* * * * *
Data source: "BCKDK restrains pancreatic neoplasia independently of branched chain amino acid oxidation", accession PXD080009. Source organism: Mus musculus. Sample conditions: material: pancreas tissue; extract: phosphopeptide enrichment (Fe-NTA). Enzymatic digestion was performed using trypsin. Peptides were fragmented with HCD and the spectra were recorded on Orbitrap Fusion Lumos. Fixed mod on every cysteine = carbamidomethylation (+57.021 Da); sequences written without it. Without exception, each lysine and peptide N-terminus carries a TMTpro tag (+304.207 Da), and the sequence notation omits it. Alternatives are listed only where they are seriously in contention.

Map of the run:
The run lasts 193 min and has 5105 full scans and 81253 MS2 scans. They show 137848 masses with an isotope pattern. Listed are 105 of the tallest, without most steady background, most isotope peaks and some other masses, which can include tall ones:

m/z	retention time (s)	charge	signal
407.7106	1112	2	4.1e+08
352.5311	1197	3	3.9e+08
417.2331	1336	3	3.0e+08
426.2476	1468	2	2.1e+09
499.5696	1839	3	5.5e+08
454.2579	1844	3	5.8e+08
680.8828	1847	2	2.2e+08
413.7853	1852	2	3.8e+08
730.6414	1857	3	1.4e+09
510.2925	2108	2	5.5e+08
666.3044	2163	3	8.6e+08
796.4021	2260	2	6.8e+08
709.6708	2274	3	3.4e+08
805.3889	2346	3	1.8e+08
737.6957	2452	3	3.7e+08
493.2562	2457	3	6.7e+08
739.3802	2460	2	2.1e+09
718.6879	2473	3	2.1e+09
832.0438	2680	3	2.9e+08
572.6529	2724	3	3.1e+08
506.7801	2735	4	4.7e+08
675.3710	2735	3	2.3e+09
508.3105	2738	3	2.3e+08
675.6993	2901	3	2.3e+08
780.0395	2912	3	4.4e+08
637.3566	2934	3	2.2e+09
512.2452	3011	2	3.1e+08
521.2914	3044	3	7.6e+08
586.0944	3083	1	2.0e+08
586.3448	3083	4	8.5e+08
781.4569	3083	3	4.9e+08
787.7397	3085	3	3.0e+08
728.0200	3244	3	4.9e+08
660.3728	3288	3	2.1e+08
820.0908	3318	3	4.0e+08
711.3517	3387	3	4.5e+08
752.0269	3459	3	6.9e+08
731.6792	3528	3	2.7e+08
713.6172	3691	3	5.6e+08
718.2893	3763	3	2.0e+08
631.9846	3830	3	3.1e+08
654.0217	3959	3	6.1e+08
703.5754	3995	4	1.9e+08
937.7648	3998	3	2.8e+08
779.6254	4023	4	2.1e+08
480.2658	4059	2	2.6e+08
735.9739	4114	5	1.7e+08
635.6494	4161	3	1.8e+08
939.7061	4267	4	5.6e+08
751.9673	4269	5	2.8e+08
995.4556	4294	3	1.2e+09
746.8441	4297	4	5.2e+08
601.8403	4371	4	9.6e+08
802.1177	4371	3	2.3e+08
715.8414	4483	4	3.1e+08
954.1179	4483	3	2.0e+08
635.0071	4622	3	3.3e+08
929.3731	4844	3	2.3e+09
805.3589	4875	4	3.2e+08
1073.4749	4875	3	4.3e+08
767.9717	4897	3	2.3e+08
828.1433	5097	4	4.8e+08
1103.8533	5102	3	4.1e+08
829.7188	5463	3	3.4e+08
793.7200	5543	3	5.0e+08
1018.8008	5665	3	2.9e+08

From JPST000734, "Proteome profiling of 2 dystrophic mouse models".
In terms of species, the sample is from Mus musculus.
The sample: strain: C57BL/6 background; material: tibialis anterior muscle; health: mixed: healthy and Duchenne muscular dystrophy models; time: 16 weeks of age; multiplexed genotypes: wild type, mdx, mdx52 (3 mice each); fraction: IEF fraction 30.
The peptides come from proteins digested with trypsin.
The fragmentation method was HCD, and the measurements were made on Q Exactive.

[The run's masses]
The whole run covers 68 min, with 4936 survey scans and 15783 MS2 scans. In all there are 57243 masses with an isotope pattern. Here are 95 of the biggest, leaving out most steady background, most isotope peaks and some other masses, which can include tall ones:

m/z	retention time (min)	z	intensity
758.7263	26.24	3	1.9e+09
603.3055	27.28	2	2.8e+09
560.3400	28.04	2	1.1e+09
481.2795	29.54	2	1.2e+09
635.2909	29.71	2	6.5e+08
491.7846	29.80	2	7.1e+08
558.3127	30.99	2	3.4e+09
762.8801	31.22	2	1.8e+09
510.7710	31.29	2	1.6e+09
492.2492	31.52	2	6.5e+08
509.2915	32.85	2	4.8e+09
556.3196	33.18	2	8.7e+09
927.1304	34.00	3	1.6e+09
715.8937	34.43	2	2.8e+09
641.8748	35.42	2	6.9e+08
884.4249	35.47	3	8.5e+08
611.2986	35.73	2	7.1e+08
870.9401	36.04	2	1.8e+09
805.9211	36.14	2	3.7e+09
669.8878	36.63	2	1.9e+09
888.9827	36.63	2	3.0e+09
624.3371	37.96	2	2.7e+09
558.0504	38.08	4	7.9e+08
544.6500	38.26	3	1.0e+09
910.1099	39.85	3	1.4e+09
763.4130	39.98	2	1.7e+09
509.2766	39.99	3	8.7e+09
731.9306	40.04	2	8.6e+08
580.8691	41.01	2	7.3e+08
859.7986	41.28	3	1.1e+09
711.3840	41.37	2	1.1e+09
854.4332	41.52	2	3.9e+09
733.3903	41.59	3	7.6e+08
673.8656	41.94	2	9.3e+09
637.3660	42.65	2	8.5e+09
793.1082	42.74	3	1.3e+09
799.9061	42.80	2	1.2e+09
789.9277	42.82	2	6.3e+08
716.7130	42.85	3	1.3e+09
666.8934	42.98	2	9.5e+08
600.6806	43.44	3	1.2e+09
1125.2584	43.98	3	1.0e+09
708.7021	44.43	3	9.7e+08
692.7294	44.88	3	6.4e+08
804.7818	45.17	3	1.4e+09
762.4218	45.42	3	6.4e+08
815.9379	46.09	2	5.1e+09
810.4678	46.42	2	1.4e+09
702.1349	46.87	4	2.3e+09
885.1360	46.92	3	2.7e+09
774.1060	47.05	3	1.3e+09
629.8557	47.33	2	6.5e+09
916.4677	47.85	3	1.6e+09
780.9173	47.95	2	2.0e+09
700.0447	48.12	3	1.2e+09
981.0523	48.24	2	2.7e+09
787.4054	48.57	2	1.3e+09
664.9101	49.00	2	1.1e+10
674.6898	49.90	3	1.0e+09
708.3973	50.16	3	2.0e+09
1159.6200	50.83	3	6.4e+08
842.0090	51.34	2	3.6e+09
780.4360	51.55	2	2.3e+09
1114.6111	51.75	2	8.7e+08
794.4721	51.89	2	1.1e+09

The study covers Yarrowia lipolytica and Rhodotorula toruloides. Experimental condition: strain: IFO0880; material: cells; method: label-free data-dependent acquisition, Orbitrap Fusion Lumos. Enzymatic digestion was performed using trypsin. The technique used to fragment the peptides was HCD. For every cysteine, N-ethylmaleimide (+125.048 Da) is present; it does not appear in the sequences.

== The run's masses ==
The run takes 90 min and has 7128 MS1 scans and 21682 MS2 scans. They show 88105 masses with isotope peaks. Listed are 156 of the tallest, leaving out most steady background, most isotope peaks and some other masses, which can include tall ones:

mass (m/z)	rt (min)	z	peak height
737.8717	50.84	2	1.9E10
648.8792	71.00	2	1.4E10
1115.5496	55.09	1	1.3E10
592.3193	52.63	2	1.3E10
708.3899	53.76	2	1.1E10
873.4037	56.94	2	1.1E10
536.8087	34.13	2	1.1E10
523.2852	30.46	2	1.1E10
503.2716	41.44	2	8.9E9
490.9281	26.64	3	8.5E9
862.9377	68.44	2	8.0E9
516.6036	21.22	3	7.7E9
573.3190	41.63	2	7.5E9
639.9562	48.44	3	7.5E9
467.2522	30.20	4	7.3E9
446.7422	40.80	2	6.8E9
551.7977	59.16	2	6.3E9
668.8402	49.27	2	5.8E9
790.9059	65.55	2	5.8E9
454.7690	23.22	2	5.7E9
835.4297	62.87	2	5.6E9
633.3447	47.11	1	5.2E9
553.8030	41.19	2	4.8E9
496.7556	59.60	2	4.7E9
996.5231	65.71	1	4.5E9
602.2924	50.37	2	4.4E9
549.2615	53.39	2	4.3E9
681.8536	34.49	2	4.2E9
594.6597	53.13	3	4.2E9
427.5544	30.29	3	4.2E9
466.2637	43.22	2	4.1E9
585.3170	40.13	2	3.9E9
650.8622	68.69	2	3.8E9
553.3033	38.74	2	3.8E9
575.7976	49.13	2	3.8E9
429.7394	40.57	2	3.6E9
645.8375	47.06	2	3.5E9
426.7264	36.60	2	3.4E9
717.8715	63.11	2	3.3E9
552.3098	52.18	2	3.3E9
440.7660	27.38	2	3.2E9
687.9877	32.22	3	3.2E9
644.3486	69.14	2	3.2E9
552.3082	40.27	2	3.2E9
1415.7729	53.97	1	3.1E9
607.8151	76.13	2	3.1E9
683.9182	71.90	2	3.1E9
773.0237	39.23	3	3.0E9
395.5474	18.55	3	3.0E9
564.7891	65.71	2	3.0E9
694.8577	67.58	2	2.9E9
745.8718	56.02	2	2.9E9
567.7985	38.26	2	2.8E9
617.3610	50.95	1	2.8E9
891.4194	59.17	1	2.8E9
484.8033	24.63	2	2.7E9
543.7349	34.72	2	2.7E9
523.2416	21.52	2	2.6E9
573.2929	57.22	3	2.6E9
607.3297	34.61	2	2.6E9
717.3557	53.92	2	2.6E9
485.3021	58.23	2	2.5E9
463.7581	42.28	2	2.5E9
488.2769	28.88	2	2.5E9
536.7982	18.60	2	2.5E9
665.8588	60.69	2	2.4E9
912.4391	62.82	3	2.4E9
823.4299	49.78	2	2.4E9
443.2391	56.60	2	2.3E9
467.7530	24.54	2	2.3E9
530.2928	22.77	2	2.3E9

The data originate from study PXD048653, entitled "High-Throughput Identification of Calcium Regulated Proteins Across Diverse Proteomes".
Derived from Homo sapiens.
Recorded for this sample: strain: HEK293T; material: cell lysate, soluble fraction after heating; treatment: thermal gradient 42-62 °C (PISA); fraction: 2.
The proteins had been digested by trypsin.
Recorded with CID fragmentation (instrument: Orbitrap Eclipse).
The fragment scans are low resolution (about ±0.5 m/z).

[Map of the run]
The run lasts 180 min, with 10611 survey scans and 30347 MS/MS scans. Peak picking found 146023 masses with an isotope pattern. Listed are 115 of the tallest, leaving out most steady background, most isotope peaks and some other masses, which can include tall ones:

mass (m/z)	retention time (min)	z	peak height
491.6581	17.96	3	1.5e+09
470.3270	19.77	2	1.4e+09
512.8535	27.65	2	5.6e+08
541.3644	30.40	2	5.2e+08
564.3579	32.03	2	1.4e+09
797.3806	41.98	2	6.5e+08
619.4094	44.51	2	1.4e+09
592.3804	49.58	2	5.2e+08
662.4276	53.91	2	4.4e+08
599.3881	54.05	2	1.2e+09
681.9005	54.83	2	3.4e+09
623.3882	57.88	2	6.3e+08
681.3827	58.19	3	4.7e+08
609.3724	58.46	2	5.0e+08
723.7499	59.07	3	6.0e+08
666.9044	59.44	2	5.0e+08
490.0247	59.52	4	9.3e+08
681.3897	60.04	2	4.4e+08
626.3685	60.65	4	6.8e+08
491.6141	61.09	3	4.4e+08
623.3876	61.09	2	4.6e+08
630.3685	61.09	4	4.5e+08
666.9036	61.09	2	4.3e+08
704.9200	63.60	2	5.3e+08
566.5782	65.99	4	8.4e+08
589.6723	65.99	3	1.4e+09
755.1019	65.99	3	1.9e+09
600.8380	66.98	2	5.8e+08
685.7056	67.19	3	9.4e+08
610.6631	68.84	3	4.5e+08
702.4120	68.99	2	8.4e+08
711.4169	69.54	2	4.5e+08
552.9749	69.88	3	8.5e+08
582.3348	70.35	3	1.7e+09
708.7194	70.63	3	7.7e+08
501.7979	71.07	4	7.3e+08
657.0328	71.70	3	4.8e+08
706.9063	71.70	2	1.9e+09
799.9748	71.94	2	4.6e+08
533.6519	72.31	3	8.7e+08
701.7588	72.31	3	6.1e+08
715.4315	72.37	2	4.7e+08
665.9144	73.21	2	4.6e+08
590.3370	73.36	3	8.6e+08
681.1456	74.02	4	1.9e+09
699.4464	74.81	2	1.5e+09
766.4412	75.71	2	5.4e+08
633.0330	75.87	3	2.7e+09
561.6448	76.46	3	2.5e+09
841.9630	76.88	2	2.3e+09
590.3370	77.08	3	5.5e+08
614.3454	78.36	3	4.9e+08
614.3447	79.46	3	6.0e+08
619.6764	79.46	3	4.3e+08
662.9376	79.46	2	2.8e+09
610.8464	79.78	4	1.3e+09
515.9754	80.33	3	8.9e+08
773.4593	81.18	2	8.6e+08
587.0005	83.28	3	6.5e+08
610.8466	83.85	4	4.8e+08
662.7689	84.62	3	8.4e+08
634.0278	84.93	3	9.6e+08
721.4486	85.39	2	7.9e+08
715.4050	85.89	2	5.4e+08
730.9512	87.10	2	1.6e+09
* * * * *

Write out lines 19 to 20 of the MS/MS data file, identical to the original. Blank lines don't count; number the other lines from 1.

737.6957	2452	3	3.7e+08
493.2562	2457	3	6.7e+08